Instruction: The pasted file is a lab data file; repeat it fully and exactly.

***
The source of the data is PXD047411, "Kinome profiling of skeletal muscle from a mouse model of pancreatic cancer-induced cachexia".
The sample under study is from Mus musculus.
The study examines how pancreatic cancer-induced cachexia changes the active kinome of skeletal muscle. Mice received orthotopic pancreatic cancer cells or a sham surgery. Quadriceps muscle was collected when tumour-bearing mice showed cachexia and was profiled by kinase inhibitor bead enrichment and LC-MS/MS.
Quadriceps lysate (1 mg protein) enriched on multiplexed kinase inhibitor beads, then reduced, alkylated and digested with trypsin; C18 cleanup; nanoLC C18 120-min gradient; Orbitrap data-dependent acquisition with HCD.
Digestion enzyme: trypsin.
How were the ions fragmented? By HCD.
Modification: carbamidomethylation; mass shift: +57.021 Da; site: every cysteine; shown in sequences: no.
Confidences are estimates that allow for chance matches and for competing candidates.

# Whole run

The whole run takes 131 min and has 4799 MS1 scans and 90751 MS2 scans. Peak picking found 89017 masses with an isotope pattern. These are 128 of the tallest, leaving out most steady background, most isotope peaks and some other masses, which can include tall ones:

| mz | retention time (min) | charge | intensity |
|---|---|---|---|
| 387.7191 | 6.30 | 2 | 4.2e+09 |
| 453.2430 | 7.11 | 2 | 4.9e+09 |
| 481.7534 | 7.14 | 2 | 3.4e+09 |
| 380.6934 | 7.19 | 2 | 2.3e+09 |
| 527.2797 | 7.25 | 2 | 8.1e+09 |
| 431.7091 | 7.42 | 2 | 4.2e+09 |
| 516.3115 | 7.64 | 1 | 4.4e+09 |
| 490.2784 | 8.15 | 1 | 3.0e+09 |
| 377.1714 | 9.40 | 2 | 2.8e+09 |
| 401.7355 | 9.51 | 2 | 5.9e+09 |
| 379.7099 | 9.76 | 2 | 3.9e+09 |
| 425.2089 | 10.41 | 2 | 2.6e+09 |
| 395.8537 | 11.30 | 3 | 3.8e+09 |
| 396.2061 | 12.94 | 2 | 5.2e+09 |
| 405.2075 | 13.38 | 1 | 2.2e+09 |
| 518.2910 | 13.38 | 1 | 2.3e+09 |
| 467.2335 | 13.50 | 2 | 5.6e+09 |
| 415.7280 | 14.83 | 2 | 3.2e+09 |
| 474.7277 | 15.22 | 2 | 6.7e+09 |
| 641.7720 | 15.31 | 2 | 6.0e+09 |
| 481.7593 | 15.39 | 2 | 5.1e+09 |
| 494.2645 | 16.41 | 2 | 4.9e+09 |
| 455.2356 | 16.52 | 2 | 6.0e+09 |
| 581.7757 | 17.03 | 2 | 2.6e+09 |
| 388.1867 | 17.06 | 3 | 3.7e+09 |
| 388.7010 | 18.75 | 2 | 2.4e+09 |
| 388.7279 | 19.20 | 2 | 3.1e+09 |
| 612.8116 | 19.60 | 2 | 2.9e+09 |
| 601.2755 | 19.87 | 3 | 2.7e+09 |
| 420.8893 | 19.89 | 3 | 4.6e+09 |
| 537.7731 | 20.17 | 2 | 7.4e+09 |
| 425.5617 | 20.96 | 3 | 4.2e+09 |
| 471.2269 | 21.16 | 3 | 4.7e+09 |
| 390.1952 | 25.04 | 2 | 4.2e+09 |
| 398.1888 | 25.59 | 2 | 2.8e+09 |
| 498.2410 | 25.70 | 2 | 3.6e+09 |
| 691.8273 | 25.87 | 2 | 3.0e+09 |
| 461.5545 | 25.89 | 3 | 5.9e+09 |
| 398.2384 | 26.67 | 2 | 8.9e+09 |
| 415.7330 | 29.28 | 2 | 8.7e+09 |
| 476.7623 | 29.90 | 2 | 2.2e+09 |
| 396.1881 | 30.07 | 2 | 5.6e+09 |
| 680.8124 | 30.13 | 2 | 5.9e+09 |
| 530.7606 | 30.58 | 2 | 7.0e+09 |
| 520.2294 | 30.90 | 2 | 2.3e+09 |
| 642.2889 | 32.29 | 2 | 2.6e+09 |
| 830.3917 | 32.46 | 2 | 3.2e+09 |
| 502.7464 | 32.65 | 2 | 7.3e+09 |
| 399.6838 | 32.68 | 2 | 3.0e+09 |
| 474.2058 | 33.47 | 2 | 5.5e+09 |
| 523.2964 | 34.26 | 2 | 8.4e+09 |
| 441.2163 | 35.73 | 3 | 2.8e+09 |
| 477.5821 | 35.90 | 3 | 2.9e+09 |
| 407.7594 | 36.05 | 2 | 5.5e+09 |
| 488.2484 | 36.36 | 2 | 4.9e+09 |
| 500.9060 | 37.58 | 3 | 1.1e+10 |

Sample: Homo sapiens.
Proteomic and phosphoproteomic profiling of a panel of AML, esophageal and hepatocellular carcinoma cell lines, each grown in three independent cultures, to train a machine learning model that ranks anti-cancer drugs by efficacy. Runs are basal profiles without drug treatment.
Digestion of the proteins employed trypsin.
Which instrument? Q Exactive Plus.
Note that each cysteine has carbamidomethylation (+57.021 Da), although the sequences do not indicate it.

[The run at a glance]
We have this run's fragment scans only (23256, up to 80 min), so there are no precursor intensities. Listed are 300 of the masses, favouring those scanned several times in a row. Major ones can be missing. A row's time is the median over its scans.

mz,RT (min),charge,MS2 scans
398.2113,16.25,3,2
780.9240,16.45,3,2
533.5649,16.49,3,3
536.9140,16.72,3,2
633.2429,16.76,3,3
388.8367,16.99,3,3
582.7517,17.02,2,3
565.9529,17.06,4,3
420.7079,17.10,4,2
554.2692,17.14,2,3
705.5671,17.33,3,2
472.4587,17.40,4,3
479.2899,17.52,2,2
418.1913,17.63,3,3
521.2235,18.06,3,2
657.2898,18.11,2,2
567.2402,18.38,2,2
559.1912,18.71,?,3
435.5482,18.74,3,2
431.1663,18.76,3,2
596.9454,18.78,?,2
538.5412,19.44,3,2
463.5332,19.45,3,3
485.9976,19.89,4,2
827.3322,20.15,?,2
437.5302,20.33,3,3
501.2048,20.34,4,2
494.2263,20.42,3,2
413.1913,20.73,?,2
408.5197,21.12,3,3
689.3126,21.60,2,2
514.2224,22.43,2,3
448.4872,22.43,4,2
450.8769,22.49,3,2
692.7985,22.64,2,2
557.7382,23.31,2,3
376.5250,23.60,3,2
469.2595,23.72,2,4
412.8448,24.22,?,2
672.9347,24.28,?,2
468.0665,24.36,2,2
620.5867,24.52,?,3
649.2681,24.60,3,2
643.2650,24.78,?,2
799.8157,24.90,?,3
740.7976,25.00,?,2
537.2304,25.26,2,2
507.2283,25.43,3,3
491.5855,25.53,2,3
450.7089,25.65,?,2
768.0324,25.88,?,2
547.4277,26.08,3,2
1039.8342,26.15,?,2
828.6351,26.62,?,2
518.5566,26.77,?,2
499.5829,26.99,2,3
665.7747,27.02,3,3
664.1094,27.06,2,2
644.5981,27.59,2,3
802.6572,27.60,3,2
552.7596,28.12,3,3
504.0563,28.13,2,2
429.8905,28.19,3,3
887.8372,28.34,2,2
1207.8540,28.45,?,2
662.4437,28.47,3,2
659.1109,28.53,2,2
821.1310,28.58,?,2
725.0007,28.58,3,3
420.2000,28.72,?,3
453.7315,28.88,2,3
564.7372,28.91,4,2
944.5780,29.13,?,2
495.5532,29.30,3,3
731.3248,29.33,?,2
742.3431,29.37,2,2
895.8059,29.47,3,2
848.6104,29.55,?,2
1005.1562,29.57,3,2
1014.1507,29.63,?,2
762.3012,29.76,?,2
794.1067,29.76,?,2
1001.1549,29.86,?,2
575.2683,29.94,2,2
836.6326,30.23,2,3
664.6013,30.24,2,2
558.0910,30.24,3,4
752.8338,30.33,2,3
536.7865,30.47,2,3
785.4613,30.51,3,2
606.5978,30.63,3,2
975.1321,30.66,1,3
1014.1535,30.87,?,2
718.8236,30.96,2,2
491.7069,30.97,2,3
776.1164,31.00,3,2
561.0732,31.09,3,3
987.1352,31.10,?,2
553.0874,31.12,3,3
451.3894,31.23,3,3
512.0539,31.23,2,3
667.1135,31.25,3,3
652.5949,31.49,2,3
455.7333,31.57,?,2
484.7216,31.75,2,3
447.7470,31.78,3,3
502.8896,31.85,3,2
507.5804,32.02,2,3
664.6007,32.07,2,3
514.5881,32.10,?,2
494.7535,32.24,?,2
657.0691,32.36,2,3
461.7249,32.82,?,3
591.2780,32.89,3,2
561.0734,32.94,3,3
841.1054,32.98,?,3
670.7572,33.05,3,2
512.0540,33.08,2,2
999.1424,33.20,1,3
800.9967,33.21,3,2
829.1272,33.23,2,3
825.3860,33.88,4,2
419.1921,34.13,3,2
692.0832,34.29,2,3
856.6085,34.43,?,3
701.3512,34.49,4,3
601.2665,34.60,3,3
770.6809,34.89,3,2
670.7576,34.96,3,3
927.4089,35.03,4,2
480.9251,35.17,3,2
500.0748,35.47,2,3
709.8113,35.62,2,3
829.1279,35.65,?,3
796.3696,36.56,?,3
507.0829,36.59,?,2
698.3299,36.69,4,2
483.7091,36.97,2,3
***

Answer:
The source of the data is PXD047411, "Kinome profiling of skeletal muscle from a mouse model of pancreatic cancer-induced cachexia".
The sample under study is from Mus musculus.
The study examines how pancreatic cancer-induced cachexia changes the active kinome of skeletal muscle. Mice received orthotopic pancreatic cancer cells or a sham surgery. Quadriceps muscle was collected when tumour-bearing mice showed cachexia and was profiled by kinase inhibitor bead enrichment and LC-MS/MS.
Quadriceps lysate (1 mg protein) enriched on multiplexed kinase inhibitor beads, then reduced, alkylated and digested with trypsin; C18 cleanup; nanoLC C18 120-min gradient; Orbitrap data-dependent acquisition with HCD.
Digestion enzyme: trypsin.
How were the ions fragmented? By HCD.
Modification: carbamidomethylation; mass shift: +57.021 Da; site: every cysteine; shown in sequences: no.
Confidences are estimates that allow for chance matches and for competing candidates.

# Whole run

The whole run takes 131 min and has 4799 MS1 scans and 90751 MS2 scans. Peak picking found 89017 masses with an isotope pattern. These are 128 of the tallest, leaving out most steady background, most isotope peaks and some other masses, which can include tall ones:

| mz | retention time (min) | charge | intensity |
|---|---|---|---|
| 387.7191 | 6.30 | 2 | 4.2e+09 |
| 453.2430 | 7.11 | 2 | 4.9e+09 |
| 481.7534 | 7.14 | 2 | 3.4e+09 |
| 380.6934 | 7.19 | 2 | 2.3e+09 |
| 527.2797 | 7.25 | 2 | 8.1e+09 |
| 431.7091 | 7.42 | 2 | 4.2e+09 |
| 516.3115 | 7.64 | 1 | 4.4e+09 |
| 490.2784 | 8.15 | 1 | 3.0e+09 |
| 377.1714 | 9.40 | 2 | 2.8e+09 |
| 401.7355 | 9.51 | 2 | 5.9e+09 |
| 379.7099 | 9.76 | 2 | 3.9e+09 |
| 425.2089 | 10.41 | 2 | 2.6e+09 |
| 395.8537 | 11.30 | 3 | 3.8e+09 |
| 396.2061 | 12.94 | 2 | 5.2e+09 |
| 405.2075 | 13.38 | 1 | 2.2e+09 |
| 518.2910 | 13.38 | 1 | 2.3e+09 |
| 467.2335 | 13.50 | 2 | 5.6e+09 |
| 415.7280 | 14.83 | 2 | 3.2e+09 |
| 474.7277 | 15.22 | 2 | 6.7e+09 |
| 641.7720 | 15.31 | 2 | 6.0e+09 |
| 481.7593 | 15.39 | 2 | 5.1e+09 |
| 494.2645 | 16.41 | 2 | 4.9e+09 |
| 455.2356 | 16.52 | 2 | 6.0e+09 |
| 581.7757 | 17.03 | 2 | 2.6e+09 |
| 388.1867 | 17.06 | 3 | 3.7e+09 |
| 388.7010 | 18.75 | 2 | 2.4e+09 |
| 388.7279 | 19.20 | 2 | 3.1e+09 |
| 612.8116 | 19.60 | 2 | 2.9e+09 |
| 601.2755 | 19.87 | 3 | 2.7e+09 |
| 420.8893 | 19.89 | 3 | 4.6e+09 |
| 537.7731 | 20.17 | 2 | 7.4e+09 |
| 425.5617 | 20.96 | 3 | 4.2e+09 |
| 471.2269 | 21.16 | 3 | 4.7e+09 |
| 390.1952 | 25.04 | 2 | 4.2e+09 |
| 398.1888 | 25.59 | 2 | 2.8e+09 |
| 498.2410 | 25.70 | 2 | 3.6e+09 |
| 691.8273 | 25.87 | 2 | 3.0e+09 |
| 461.5545 | 25.89 | 3 | 5.9e+09 |
| 398.2384 | 26.67 | 2 | 8.9e+09 |
| 415.7330 | 29.28 | 2 | 8.7e+09 |
| 476.7623 | 29.90 | 2 | 2.2e+09 |
| 396.1881 | 30.07 | 2 | 5.6e+09 |
| 680.8124 | 30.13 | 2 | 5.9e+09 |
| 530.7606 | 30.58 | 2 | 7.0e+09 |
| 520.2294 | 30.90 | 2 | 2.3e+09 |
| 642.2889 | 32.29 | 2 | 2.6e+09 |
| 830.3917 | 32.46 | 2 | 3.2e+09 |
| 502.7464 | 32.65 | 2 | 7.3e+09 |
| 399.6838 | 32.68 | 2 | 3.0e+09 |
| 474.2058 | 33.47 | 2 | 5.5e+09 |
| 523.2964 | 34.26 | 2 | 8.4e+09 |
| 441.2163 | 35.73 | 3 | 2.8e+09 |
| 477.5821 | 35.90 | 3 | 2.9e+09 |
| 407.7594 | 36.05 | 2 | 5.5e+09 |
| 488.2484 | 36.36 | 2 | 4.9e+09 |
| 500.9060 | 37.58 | 3 | 1.1e+10 |

Sample: Homo sapiens.
Proteomic and phosphoproteomic profiling of a panel of AML, esophageal and hepatocellular carcinoma cell lines, each grown in three independent cultures, to train a machine learning model that ranks anti-cancer drugs by efficacy. Runs are basal profiles without drug treatment.
Digestion of the proteins employed trypsin.
Which instrument? Q Exactive Plus.
Note that each cysteine has carbamidomethylation (+57.021 Da), although the sequences do not indicate it.

[The run at a glance]
We have this run's fragment scans only (23256, up to 80 min), so there are no precursor intensities. Listed are 300 of the masses, favouring those scanned several times in a row. Major ones can be missing. A row's time is the median over its scans.

mz,RT (min),charge,MS2 scans
398.2113,16.25,3,2
780.9240,16.45,3,2
533.5649,16.49,3,3
536.9140,16.72,3,2
633.2429,16.76,3,3
388.8367,16.99,3,3
582.7517,17.02,2,3
565.9529,17.06,4,3
420.7079,17.10,4,2
554.2692,17.14,2,3
705.5671,17.33,3,2
472.4587,17.40,4,3
479.2899,17.52,2,2
418.1913,17.63,3,3
521.2235,18.06,3,2
657.2898,18.11,2,2
567.2402,18.38,2,2
559.1912,18.71,?,3
435.5482,18.74,3,2
431.1663,18.76,3,2
596.9454,18.78,?,2
538.5412,19.44,3,2
463.5332,19.45,3,3
485.9976,19.89,4,2
827.3322,20.15,?,2
437.5302,20.33,3,3
501.2048,20.34,4,2
494.2263,20.42,3,2
413.1913,20.73,?,2
408.5197,21.12,3,3
689.3126,21.60,2,2
514.2224,22.43,2,3
448.4872,22.43,4,2
450.8769,22.49,3,2
692.7985,22.64,2,2
557.7382,23.31,2,3
376.5250,23.60,3,2
469.2595,23.72,2,4
412.8448,24.22,?,2
672.9347,24.28,?,2
468.0665,24.36,2,2
620.5867,24.52,?,3
649.2681,24.60,3,2
643.2650,24.78,?,2
799.8157,24.90,?,3
740.7976,25.00,?,2
537.2304,25.26,2,2
507.2283,25.43,3,3
491.5855,25.53,2,3
450.7089,25.65,?,2
768.0324,25.88,?,2
547.4277,26.08,3,2
1039.8342,26.15,?,2
828.6351,26.62,?,2
518.5566,26.77,?,2
499.5829,26.99,2,3
665.7747,27.02,3,3
664.1094,27.06,2,2
644.5981,27.59,2,3
802.6572,27.60,3,2
552.7596,28.12,3,3
504.0563,28.13,2,2
429.8905,28.19,3,3
887.8372,28.34,2,2
1207.8540,28.45,?,2
662.4437,28.47,3,2
659.1109,28.53,2,2
821.1310,28.58,?,2
725.0007,28.58,3,3
420.2000,28.72,?,3
453.7315,28.88,2,3
564.7372,28.91,4,2
944.5780,29.13,?,2
495.5532,29.30,3,3
731.3248,29.33,?,2
742.3431,29.37,2,2
895.8059,29.47,3,2
848.6104,29.55,?,2
1005.1562,29.57,3,2
1014.1507,29.63,?,2
762.3012,29.76,?,2
794.1067,29.76,?,2
1001.1549,29.86,?,2
575.2683,29.94,2,2
836.6326,30.23,2,3
664.6013,30.24,2,2
558.0910,30.24,3,4
752.8338,30.33,2,3
536.7865,30.47,2,3
785.4613,30.51,3,2
606.5978,30.63,3,2
975.1321,30.66,1,3
1014.1535,30.87,?,2
718.8236,30.96,2,2
491.7069,30.97,2,3
776.1164,31.00,3,2
561.0732,31.09,3,3
987.1352,31.10,?,2
553.0874,31.12,3,3
451.3894,31.23,3,3
512.0539,31.23,2,3
667.1135,31.25,3,3
652.5949,31.49,2,3
455.7333,31.57,?,2
484.7216,31.75,2,3
447.7470,31.78,3,3
502.8896,31.85,3,2
507.5804,32.02,2,3
664.6007,32.07,2,3
514.5881,32.10,?,2
494.7535,32.24,?,2
657.0691,32.36,2,3
461.7249,32.82,?,3
591.2780,32.89,3,2
561.0734,32.94,3,3
841.1054,32.98,?,3
670.7572,33.05,3,2
512.0540,33.08,2,2
999.1424,33.20,1,3
800.9967,33.21,3,2
829.1272,33.23,2,3
825.3860,33.88,4,2
419.1921,34.13,3,2
692.0832,34.29,2,3
856.6085,34.43,?,3
701.3512,34.49,4,3
601.2665,34.60,3,3
770.6809,34.89,3,2
670.7576,34.96,3,3
927.4089,35.03,4,2
480.9251,35.17,3,2
500.0748,35.47,2,3
709.8113,35.62,2,3
829.1279,35.65,?,3
796.3696,36.56,?,3
507.0829,36.59,?,2
698.3299,36.69,4,2
483.7091,36.97,2,3